Engineering scientists at the University of Southampton are testing an aircraft that can carry scientific instruments into the Earth's atmosphere using an unmanned platform. This aircraft is the world's first air vehicle made fully from rapid prototyping technology.
The aircraft is part of the ASTRA (Atmospheric Science Through Robotic Aircraft) project. ASTRA investigates new technologies for making low cost observations of the physical parameters of the atmosphere. They develop and test platforms capable of delivering scientific instruments to altitudes ranging from the planetary boundary layer (hundreds of meters) to the upper stratosphere (up to 50km). Therefore observations can to be made in highly polluted environments (e.g., volcanic ash clouds) or extreme weather conditions.
The aircraft aims to showcase how scientists can use 3D printing technology to rapid prototype a bespoke high altitude platform in lost-cost and a very short design and manufacture cycle. This aircraft is used to send a payload with atmospheric monitoring equipment into the upper atmosphere.
(the ASTRA Atom)
The ASTRA Atom, dubbed for the entire structure of the balloon-borne pod, has been printed on the university's 3D printer. The aircraft have to be able to opearte in the low pressure, low density environment of the upper stratosphere, as well as in the dense and turbulent lower troposphere. So the weight have to be minimized. And Microsoft's rapid electronic prototyping toolkit .NET Gadgeteer has been used to build the on-board data logging equipment. It downloads the real-time and large amounts of data collected by the sensor on board the aircraft download from very high altitude platforms.
The two foam orbits for protecting the aircraft are made using a computer-controlled hot wire cutter. They are designed to break apart when the scientific payload returns to Earth and absorb the energy of the impact.
Dr András Sóbester, University of Southampton Lecturer and a Royal Academy of Engineering Research Fellow, says: “The rapid prototyping of bespoke platforms like the ASTRA Atom enables scientists to deliver a variety of instruments far into the stratosphere after a very short design and manufacture cycle. This may be required for testing purposes, as part of an iterative development process or there may be a sudden need to make observations of phenomena such as volcano eruptions or nuclear fallout. In such cases, rapid prototyping translates into fast response and timely measurements that could not be obtained in other ways.”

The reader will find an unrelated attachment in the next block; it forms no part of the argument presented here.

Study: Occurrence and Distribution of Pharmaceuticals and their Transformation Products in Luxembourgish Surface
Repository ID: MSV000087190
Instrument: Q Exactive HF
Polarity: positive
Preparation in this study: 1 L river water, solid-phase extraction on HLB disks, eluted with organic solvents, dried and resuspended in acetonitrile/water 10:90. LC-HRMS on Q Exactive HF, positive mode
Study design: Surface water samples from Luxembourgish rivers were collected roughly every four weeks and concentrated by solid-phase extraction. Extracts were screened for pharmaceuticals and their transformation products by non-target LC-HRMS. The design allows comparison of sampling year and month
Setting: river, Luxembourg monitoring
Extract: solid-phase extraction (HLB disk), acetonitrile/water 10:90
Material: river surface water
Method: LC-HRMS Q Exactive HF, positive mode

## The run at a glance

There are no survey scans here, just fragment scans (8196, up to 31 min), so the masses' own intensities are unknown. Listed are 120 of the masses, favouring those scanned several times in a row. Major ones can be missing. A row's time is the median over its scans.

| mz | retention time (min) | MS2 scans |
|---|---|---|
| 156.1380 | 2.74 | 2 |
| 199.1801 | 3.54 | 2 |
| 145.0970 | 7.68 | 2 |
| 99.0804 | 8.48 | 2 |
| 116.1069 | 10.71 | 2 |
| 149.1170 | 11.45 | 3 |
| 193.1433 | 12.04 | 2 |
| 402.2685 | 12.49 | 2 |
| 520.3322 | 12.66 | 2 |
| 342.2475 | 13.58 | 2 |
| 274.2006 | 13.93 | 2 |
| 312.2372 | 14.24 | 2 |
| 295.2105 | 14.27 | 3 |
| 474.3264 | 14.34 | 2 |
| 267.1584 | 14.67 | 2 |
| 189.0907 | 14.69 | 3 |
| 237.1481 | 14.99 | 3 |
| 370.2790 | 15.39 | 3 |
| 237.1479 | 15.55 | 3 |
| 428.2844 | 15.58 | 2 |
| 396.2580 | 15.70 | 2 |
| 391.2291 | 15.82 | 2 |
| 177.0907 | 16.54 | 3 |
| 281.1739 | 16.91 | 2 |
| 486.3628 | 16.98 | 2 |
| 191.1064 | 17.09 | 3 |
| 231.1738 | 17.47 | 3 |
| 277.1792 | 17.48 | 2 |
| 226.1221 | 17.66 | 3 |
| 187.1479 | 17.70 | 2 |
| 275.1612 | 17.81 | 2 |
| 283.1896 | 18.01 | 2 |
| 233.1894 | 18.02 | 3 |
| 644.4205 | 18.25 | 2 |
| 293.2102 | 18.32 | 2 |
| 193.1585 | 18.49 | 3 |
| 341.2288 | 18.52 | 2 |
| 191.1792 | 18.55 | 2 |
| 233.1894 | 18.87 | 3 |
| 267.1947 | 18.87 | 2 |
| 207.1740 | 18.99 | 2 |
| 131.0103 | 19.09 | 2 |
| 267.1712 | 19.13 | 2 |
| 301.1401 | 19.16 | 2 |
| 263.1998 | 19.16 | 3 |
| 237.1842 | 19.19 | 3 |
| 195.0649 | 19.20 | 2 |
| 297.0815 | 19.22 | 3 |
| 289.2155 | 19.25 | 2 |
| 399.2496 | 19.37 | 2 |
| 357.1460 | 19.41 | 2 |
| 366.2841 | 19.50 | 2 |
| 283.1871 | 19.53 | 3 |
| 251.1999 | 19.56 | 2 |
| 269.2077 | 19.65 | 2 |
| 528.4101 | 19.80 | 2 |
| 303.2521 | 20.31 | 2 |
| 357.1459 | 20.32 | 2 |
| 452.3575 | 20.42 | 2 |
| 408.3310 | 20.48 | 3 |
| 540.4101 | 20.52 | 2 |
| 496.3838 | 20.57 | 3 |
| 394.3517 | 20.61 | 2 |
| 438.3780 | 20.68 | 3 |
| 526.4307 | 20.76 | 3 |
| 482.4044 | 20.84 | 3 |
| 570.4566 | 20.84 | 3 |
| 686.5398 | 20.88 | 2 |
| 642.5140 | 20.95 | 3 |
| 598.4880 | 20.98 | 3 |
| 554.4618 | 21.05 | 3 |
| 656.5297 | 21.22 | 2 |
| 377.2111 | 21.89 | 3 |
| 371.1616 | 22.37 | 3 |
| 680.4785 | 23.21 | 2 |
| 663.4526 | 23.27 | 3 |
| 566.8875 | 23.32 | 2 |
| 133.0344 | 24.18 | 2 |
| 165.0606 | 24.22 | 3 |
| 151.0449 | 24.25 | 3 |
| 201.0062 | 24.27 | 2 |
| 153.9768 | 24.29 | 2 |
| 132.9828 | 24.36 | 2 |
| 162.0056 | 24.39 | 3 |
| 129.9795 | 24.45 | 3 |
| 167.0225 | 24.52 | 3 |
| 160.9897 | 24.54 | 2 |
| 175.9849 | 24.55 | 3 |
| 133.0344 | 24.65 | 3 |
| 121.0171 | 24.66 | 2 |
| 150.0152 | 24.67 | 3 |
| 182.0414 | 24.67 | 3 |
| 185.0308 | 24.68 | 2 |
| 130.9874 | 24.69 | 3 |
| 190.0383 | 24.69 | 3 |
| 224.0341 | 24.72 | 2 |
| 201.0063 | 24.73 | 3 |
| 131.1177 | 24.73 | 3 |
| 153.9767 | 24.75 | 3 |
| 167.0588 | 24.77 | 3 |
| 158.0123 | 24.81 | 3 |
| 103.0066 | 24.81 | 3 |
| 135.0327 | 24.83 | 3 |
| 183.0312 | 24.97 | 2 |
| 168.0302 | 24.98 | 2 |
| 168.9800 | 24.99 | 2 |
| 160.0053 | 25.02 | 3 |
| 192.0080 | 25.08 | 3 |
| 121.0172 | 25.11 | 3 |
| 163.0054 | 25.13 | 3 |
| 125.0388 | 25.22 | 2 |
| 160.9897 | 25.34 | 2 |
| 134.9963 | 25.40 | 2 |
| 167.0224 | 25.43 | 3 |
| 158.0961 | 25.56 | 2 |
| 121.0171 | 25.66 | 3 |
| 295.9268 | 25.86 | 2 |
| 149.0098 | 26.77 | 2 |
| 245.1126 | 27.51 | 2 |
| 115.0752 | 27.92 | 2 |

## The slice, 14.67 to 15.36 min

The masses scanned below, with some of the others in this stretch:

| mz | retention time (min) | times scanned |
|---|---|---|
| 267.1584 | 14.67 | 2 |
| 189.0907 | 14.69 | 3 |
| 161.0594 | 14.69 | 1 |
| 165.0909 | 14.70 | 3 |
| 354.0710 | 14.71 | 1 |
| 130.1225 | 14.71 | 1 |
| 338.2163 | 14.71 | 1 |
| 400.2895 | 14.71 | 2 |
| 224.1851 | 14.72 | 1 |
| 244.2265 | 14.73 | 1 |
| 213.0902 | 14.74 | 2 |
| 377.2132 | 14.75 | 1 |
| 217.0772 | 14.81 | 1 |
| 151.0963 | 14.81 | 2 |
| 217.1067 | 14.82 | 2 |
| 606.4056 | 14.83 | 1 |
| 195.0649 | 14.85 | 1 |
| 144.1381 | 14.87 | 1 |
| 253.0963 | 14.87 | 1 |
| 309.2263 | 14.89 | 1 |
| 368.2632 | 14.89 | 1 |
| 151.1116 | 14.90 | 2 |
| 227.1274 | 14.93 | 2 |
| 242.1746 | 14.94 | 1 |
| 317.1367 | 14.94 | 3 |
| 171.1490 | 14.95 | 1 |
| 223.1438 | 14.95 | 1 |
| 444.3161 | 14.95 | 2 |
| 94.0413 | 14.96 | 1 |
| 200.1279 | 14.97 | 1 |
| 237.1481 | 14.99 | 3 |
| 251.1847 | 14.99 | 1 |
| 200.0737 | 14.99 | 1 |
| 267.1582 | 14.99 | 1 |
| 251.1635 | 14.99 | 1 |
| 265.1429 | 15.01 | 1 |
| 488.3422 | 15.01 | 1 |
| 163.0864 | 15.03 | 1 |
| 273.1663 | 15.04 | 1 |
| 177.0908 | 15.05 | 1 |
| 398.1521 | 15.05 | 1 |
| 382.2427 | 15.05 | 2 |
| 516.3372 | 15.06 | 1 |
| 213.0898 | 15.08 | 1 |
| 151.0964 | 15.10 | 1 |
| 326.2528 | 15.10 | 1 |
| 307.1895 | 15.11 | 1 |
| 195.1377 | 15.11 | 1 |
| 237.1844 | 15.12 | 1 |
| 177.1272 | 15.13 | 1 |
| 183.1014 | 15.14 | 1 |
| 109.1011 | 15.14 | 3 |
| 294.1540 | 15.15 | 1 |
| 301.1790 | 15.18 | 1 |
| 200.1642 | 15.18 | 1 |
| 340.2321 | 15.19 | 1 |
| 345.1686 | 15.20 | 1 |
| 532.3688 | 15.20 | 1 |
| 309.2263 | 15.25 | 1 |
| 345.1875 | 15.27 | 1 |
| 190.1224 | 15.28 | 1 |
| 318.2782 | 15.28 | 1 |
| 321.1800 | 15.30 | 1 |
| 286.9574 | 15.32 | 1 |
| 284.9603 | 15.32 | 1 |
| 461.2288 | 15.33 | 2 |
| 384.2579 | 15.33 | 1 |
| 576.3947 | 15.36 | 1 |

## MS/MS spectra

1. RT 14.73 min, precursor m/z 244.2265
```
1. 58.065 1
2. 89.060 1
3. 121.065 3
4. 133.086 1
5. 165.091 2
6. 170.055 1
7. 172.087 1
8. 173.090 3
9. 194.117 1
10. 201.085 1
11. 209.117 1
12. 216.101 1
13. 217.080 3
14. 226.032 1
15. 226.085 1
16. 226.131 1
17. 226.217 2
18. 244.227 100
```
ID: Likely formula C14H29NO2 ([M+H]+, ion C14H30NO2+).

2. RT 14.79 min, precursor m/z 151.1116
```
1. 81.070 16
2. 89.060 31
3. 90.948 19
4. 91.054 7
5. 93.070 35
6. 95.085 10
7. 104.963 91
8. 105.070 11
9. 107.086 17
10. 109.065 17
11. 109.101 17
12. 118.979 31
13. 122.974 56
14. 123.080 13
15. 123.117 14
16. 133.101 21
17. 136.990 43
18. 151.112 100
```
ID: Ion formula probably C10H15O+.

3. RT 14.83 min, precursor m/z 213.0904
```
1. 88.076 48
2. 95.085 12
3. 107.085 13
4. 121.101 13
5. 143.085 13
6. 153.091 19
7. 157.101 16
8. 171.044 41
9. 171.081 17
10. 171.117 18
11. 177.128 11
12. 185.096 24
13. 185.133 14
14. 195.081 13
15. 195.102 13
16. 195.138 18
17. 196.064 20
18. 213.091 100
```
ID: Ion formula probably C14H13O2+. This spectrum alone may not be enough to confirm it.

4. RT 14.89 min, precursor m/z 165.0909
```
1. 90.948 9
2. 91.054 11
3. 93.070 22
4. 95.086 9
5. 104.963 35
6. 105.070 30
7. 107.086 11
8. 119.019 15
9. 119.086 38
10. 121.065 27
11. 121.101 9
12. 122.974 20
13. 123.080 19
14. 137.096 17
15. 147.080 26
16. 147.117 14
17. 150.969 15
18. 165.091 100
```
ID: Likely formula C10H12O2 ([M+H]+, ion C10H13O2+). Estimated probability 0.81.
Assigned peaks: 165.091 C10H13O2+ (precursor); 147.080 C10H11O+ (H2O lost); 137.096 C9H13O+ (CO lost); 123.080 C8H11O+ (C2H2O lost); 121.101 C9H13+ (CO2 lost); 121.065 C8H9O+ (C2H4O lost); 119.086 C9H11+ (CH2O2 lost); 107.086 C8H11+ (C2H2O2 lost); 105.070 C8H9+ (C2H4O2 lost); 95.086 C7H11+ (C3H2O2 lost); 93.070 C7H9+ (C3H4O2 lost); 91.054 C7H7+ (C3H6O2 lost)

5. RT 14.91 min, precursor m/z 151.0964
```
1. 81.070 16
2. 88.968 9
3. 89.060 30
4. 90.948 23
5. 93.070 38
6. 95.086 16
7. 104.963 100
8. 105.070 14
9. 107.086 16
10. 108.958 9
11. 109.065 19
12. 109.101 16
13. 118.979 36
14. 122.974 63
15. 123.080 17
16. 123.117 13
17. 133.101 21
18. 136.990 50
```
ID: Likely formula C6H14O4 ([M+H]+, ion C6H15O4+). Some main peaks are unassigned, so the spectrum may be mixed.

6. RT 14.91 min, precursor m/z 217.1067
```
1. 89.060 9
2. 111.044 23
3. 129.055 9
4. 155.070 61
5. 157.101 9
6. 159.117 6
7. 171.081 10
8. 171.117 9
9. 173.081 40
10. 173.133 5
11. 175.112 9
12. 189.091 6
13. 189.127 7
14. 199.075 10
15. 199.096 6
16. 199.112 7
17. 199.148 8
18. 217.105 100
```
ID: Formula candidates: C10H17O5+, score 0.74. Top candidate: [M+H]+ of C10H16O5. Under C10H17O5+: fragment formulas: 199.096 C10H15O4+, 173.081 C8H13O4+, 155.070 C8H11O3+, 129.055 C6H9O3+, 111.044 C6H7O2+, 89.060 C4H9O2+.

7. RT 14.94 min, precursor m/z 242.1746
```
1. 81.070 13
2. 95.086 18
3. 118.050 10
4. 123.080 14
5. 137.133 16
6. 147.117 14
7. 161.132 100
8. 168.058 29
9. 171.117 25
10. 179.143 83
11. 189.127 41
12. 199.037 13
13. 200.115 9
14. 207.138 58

Dr Steven Johnston, from the University of Southampton’s Microsoft Institute of High Performance Computing, adds: “The challenges of developing such systems are varied as the aircraft has to be able to operate in the harsh, low pressure, low density environment of the upper stratosphere, as well as in the dense and turbulent lower troposphere. Additionally, weight and power requirements of all on-board systems have to be minimized. The need to keep weight and cost to a minimum, while providing bespoke architectures demands novel manufacturing technologies, such as 3D printing, too.
“Using conventional materials and manufacturing techniques, such as composites, developing such platforms would normally take months. Furthermore, because no tooling is required for manufacture, radical changes to the shape and scale of the ‘pod’ can be made with no extra cost.”
The ASTRA Atom aircraft had its first flight on 7 December at Microsoft Research's eighth annual Think Computer Science event at The Imperial War Museum in Duxford.
Below is the videoclip of ASTRA featured on Microsoft Showcase.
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